Doing this will ensure that when the bulb starts growing, the stem will reach the sunlight before running out of energy.
Sometimes you might come across a bulb that’s hard to tell which end is pointy. If that happens, take your best guess. Oftentimes the bulb will right themselves as they grow anyway!
Once you’ve got the bulbs in their holes, cover them with soil and top dress with compost. Make sure you don’t leave any part of the bulb exposed or it will dry out.
Then water them well, to encourage them to start putting out roots right away.
If the fall is very dry, you might need to water your bulbs weekly. Once the temperatures have dropped to frost level, you can stop watering until spring.
How to Force Hyacinth Bulbs to Bloom Indoors
To force bulbs to bloom indoors, plant the bulbs with the tip of the bulb still showing above the soil level. You can also suspend the bulb in a glass of water so the bulb is just touching the water.
Keep the plant in a cool dark location (between 32-45°F) until roots develop. You can do this in a basement, insulated garage, cold frame, or enclosed porch.
It might take about 10 weeks for roots to develop.
When the bulb puts up a shoot you can bring the plant out into the indirect light.
Water the bulbs gently if they are in soil. Make sure the soil is not too wet.
Enjoy Your Beautiful Hyacinths!
Growing hyacinths from bulbs is a rewarding experience, and when they bloom they will add so much color (and fragrance!) to your garden and yard!
You should see signs of growth in late winter and early spring as the weather begins to warm.
When you see leaves begin to emerge, you can add compost or fertilizer to your hyacinths to help them grow strong stems and blooms.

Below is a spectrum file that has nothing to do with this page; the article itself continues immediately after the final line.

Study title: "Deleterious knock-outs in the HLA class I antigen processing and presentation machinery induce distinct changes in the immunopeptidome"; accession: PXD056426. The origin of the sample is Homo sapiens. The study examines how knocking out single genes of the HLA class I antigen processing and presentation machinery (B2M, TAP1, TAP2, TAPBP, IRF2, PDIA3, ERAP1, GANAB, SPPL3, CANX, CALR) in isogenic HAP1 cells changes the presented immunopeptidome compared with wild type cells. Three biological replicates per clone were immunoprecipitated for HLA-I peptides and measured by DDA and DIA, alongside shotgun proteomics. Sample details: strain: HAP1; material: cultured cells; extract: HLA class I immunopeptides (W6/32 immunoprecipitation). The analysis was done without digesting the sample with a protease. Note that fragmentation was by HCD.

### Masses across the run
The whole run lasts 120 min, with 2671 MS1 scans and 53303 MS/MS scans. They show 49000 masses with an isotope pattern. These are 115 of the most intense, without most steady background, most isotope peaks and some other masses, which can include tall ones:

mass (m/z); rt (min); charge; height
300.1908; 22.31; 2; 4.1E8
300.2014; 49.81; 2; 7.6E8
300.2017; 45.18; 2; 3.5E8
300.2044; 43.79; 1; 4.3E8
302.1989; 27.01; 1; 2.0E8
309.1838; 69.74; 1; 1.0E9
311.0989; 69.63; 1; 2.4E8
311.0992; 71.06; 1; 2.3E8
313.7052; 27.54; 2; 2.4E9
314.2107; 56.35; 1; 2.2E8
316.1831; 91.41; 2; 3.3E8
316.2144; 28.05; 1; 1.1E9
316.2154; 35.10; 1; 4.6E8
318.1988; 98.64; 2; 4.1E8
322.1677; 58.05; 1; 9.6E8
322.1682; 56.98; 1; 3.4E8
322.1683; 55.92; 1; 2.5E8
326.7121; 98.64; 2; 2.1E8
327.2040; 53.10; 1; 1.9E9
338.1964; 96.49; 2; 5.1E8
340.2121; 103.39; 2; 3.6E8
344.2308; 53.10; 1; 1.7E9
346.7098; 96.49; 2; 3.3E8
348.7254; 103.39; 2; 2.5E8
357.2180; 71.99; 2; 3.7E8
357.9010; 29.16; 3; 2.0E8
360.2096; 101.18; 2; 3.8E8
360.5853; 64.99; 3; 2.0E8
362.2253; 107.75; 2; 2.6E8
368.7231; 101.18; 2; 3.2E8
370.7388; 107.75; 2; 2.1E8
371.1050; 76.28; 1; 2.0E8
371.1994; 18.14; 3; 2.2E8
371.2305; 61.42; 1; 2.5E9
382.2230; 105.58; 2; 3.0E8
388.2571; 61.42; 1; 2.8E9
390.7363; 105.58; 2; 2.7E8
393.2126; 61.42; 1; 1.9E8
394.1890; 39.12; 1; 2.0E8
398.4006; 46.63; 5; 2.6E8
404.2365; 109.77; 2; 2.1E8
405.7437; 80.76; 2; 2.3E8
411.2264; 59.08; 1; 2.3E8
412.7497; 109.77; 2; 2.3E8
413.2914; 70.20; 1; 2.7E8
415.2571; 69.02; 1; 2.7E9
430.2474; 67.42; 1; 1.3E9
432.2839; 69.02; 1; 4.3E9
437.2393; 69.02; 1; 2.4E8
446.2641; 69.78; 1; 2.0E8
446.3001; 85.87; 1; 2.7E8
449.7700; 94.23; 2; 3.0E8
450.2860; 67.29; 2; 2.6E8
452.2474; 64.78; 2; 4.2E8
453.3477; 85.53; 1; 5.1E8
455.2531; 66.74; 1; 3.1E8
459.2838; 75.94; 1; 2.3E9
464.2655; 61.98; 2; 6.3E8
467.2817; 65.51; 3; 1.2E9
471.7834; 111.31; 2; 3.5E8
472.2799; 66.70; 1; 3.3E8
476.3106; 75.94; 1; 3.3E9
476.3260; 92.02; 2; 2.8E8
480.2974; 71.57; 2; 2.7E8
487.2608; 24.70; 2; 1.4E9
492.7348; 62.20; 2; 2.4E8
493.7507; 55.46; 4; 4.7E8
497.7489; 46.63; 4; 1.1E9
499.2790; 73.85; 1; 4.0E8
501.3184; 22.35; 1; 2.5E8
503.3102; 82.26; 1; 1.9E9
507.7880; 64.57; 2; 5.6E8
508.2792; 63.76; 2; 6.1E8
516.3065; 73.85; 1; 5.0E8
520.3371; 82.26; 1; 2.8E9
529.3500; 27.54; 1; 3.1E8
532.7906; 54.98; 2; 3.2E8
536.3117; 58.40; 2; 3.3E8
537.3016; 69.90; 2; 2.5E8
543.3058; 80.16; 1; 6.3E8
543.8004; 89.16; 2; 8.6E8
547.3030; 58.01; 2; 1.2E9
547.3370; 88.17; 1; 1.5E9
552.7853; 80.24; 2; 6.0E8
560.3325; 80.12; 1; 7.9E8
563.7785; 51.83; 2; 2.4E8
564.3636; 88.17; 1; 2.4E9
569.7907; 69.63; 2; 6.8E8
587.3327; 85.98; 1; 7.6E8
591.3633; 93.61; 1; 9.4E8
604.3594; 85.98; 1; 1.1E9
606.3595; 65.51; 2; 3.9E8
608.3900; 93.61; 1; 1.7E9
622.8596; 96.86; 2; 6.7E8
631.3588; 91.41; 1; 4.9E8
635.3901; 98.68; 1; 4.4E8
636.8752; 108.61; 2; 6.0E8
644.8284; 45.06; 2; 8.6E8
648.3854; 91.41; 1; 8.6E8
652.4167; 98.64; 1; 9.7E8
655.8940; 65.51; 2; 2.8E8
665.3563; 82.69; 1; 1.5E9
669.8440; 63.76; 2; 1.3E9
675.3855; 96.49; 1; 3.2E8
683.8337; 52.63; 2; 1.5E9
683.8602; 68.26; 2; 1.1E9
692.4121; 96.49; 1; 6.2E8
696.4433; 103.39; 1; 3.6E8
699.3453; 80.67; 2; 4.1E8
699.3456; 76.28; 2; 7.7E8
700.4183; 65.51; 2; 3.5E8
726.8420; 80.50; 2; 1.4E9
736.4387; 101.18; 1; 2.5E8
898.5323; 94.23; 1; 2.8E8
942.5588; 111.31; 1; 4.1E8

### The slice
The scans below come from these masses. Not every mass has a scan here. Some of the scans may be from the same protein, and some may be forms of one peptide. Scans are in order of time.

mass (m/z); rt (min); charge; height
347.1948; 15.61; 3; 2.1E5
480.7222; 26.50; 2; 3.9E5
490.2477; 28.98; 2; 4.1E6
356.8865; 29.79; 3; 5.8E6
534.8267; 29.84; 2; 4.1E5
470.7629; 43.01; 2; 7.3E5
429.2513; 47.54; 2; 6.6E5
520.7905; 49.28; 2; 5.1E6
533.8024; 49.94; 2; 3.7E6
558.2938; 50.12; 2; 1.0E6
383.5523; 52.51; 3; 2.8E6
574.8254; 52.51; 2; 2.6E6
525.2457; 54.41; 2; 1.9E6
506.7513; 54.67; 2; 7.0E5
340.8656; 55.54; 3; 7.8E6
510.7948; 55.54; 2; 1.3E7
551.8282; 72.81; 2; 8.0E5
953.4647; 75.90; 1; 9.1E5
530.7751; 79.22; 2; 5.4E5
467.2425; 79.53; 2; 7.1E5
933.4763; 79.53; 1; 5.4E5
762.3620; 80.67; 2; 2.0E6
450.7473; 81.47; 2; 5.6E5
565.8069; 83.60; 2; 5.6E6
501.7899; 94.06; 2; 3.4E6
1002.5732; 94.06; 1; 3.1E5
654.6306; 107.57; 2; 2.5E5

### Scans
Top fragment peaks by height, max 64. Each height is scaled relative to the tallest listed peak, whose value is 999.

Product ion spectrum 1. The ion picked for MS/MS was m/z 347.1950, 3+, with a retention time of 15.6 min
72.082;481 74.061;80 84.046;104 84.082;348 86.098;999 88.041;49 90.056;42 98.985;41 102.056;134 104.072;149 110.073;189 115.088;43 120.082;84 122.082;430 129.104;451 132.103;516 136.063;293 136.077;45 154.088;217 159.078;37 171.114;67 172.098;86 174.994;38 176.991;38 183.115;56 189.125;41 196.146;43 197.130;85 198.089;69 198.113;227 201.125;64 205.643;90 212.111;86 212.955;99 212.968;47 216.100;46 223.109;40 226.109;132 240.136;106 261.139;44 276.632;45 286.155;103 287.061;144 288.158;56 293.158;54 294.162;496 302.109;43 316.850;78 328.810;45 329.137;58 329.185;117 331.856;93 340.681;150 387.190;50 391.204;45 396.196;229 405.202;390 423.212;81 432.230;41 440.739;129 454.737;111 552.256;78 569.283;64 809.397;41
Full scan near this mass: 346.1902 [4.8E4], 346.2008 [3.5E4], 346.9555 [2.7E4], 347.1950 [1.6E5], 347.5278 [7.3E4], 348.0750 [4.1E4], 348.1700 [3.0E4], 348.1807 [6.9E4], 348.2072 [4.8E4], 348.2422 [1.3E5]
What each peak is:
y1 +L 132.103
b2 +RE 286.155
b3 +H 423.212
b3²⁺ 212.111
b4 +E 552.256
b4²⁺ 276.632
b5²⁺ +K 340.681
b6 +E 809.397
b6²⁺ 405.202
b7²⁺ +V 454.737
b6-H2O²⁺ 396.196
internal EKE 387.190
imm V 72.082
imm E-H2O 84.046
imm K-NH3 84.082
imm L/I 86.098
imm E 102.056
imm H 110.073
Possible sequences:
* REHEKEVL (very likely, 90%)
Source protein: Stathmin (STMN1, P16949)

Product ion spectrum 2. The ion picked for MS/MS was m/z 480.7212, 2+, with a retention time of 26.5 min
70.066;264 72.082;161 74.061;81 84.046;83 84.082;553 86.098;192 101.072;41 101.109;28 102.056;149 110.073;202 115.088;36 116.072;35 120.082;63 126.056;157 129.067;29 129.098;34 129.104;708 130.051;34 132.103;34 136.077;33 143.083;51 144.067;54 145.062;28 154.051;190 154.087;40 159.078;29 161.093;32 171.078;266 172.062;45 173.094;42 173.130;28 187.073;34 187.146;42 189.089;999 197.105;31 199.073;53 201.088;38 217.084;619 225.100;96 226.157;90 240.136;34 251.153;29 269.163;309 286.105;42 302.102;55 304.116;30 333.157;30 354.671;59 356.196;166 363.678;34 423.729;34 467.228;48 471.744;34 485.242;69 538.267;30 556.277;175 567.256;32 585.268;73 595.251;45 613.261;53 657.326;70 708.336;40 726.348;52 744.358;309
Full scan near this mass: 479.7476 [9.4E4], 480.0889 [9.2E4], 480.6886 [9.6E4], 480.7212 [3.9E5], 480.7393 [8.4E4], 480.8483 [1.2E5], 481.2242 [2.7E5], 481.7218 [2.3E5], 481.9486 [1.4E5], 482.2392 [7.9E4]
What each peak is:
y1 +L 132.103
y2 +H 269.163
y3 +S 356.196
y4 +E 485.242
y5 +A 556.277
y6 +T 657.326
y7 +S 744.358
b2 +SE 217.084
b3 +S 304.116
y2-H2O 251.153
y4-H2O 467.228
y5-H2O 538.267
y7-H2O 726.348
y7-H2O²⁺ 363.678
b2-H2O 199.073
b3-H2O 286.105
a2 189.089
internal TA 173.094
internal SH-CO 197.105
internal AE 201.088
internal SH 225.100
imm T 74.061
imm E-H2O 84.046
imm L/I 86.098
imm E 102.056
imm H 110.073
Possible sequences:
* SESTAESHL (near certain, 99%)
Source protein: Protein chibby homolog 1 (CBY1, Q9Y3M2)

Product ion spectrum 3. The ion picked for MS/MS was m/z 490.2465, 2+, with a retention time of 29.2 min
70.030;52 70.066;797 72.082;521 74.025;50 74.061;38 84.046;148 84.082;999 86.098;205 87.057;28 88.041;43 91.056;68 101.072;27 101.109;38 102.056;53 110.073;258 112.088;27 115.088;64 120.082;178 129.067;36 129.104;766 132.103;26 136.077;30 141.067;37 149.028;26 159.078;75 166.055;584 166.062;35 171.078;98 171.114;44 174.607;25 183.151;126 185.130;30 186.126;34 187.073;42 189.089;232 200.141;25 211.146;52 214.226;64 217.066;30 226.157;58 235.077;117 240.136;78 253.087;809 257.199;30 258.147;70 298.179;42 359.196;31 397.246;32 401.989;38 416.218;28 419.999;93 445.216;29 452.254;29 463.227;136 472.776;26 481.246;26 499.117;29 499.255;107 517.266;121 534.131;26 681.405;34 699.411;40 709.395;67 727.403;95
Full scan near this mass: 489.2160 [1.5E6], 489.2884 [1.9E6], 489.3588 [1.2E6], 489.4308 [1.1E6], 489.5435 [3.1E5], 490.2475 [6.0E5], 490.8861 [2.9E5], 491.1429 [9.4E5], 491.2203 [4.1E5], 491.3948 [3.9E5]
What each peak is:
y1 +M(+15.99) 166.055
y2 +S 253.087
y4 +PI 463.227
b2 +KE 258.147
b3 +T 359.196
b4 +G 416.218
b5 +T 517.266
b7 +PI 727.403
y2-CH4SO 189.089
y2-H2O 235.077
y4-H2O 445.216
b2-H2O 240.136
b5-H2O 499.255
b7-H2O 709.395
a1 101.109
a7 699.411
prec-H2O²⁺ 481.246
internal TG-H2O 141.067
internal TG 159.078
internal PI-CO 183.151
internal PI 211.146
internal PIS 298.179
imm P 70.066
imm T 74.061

Don’t worry about frost, hyacinths are used to cold temperatures and their leaves and stems can withstand frost. If they have already bloomed and you are expected a hard frost, you may choose to cut the stems and bring them inside to enjoy.
Caring for Hyacinths After Blooming
Once your hyacinth blooms begin to fade, you can snip off the flower head, but leave the stems and leaves.
Allow the leaves and stems to remain on the plants for at least 6 weeks after flowering. Their foliage helps them gather food and energy for the following year.
After the leaves turn yellow and die back, you can cut it, or mow it over.
Growing Hyacinth from Bulbs FAQ
Are hyacinths perennials?
Yes, hyacinths are perennials. They will come back year after year, though I find that the blooms aren’t as tight after the first year. Fertilizing can help them produce better blooms.
What if I forgot to plant in the fall. Can I plant hyacinths in the spring?
Try forcing them to grow indoors. Then you can transplant outside once the ground is workable. Or you can plant them now- bulbs always do better in the ground than out.
How many hyacinths can you plant together?
Too many bulbs in one place can cause crowding and root constriction. Planting your bulbs at about 2-3 inches apart can give you a nice, full bed of blooms.
What’s the difference between hyacinths and grape hyacinths?
Grape hyacinths are not true hyacinths and they are not directly related. They are only called that because they have a similar, although smaller, look. They have similar growing needs and bloom around the same time.
Planting hyacinth bulbs in the fall is the best way to get huge blooms come spring. Follow these simple tips and you’ll be rewarded with beautiful hyacinths in no time. Happy planting!